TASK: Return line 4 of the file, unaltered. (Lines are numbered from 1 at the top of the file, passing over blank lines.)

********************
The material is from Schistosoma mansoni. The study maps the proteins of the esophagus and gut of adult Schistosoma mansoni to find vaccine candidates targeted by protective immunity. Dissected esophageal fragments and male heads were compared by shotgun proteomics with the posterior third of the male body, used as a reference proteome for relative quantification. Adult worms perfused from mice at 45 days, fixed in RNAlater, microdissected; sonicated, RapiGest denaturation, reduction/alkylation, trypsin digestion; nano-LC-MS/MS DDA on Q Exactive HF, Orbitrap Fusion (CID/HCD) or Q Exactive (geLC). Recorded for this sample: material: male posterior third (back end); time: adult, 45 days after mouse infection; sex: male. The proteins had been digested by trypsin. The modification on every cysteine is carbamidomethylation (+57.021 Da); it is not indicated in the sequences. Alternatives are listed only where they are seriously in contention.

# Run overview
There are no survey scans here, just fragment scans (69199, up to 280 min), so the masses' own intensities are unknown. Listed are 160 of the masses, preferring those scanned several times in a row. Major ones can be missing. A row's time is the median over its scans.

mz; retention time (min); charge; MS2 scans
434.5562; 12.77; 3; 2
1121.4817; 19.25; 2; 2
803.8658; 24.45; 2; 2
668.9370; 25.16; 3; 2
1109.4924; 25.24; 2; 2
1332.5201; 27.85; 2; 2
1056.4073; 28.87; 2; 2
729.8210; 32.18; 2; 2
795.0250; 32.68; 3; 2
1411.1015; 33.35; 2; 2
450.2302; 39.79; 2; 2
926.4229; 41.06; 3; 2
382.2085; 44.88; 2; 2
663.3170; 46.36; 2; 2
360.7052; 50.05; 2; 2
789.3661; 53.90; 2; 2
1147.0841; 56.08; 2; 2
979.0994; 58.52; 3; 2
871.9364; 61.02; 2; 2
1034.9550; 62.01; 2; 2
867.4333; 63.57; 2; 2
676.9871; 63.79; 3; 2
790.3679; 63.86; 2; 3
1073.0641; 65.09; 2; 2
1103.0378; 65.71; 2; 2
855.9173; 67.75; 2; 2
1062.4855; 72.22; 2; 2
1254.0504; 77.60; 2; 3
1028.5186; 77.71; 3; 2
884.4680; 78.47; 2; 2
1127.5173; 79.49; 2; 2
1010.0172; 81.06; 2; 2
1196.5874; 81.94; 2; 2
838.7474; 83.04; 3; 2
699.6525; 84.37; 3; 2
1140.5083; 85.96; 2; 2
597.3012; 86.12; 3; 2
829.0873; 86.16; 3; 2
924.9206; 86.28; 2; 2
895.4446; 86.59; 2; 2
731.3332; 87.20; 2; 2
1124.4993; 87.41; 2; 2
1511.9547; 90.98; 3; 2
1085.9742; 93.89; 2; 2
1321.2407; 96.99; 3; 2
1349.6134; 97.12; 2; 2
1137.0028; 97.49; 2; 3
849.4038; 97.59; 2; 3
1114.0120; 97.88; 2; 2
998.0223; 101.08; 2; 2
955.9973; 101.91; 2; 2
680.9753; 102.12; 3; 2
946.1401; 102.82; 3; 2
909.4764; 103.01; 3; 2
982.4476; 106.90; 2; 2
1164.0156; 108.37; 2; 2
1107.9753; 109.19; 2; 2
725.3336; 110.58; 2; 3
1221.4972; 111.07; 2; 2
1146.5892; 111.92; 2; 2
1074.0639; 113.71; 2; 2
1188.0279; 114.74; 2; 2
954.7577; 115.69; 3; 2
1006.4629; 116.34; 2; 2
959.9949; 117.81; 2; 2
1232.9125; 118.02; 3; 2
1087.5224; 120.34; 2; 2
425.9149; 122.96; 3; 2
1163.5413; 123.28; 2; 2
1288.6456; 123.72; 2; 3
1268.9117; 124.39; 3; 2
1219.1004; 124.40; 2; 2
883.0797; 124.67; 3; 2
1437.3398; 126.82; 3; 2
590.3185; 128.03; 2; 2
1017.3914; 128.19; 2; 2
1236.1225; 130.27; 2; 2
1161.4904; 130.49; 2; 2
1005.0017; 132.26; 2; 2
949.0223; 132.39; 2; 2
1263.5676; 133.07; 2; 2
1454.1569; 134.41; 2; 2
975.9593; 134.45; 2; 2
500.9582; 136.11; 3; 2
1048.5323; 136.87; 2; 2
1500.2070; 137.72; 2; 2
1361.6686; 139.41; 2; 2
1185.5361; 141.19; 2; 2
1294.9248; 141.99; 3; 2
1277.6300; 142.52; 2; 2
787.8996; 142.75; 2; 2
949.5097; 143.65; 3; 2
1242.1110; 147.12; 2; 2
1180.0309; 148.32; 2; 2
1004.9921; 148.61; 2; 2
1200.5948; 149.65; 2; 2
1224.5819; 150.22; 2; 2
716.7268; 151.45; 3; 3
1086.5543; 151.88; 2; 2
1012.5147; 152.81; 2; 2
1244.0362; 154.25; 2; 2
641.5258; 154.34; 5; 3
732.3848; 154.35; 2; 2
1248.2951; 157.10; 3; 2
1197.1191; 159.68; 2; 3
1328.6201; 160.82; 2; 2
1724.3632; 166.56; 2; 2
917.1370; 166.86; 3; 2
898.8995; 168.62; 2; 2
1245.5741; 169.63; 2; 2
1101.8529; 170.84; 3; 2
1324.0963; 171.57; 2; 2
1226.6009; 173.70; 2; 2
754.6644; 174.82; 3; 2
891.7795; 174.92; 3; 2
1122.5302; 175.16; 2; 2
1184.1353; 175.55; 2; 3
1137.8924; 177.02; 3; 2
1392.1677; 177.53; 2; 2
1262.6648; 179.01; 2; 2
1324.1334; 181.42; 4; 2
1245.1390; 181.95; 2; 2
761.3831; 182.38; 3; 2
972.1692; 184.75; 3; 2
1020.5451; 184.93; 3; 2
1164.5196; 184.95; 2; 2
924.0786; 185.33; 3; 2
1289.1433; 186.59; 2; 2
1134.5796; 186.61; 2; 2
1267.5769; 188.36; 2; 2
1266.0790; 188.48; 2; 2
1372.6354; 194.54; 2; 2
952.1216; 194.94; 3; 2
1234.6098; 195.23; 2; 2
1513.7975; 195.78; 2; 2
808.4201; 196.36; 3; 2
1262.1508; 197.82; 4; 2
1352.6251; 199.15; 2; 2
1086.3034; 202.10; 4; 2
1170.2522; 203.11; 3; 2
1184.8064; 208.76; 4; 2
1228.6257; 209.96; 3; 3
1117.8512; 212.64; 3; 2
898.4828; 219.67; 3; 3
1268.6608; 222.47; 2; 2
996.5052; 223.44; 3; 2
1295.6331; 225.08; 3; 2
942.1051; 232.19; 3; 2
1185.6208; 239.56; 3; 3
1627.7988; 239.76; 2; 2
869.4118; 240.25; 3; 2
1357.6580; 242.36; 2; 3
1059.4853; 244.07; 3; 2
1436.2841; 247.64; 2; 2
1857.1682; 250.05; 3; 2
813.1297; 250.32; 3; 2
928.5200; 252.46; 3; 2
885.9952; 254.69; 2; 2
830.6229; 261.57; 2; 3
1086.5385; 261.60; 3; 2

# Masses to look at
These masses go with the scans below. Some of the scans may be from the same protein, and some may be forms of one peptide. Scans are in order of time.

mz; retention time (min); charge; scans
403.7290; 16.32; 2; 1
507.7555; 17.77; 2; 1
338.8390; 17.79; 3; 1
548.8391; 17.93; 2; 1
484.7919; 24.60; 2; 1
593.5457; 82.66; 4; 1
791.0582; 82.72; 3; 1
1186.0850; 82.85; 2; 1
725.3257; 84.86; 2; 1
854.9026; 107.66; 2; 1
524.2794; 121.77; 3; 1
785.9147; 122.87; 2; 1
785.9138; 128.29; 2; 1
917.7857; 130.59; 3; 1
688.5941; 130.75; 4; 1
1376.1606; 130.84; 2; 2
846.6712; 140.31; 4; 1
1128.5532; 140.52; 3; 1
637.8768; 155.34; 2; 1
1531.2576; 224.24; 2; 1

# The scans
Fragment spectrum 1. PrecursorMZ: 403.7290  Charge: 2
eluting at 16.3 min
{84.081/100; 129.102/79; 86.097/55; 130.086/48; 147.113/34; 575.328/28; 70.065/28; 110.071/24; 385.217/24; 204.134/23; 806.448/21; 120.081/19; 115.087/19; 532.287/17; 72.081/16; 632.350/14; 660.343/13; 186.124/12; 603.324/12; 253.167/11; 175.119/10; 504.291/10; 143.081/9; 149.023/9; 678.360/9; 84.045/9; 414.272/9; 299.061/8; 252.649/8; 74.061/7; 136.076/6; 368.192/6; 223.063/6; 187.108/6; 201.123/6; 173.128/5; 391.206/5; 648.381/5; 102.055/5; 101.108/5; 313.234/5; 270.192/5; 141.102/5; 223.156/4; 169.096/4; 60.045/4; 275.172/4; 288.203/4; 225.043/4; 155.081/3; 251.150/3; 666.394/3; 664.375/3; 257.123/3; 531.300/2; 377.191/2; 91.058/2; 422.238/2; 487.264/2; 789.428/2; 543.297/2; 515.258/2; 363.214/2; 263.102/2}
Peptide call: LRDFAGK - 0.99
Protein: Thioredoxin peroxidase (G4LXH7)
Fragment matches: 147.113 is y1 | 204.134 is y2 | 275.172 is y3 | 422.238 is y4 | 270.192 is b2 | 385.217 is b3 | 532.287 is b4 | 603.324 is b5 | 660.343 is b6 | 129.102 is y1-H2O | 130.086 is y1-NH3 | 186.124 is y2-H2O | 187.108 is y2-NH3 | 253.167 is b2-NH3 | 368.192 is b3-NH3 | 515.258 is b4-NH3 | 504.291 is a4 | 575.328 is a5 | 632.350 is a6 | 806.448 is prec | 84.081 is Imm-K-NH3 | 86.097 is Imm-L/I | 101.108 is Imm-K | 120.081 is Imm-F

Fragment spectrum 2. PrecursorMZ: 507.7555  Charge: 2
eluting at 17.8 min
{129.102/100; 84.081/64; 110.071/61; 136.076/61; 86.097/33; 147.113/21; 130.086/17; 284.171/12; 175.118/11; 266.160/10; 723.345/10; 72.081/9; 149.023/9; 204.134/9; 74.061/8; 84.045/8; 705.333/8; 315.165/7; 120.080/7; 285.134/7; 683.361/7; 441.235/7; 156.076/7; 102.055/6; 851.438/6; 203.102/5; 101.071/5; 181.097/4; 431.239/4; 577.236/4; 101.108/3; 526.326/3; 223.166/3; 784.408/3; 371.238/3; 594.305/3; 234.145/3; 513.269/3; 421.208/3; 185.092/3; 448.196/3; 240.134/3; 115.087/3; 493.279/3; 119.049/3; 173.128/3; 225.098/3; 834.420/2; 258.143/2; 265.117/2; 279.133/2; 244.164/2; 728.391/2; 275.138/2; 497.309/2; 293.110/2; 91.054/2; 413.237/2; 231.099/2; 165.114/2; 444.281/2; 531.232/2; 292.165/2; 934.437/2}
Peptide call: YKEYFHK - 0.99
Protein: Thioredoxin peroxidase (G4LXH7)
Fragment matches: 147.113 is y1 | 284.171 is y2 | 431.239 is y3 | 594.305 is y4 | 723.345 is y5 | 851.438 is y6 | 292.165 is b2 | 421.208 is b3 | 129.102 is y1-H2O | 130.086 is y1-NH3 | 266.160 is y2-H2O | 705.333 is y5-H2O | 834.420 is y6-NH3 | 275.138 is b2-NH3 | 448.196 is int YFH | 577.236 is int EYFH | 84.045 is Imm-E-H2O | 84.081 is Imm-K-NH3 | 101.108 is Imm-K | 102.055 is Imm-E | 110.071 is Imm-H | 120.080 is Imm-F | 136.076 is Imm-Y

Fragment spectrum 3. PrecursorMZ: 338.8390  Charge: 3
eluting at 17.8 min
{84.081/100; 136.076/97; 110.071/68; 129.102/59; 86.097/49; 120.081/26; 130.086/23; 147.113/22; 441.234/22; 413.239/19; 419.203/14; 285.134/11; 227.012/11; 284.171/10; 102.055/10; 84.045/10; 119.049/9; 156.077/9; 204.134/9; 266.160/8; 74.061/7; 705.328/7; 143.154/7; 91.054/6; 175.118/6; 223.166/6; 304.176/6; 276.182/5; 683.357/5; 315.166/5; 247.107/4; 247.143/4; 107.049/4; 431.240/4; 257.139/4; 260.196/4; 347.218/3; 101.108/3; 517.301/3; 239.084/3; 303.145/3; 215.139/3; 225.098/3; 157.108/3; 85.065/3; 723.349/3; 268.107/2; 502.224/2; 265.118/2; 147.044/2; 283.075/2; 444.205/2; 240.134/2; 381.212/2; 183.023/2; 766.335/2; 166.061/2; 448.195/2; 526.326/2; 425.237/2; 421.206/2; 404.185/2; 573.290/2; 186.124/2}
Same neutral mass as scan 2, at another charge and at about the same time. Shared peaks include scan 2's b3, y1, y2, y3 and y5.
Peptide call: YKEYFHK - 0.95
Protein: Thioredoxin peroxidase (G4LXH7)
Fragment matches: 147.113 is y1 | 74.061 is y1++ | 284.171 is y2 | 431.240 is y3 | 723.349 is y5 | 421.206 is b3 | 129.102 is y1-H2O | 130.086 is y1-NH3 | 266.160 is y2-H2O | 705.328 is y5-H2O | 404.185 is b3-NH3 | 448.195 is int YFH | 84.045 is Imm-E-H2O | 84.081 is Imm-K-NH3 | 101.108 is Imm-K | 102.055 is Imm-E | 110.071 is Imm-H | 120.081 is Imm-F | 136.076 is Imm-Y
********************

mz; retention time (min); charge; MS2 scans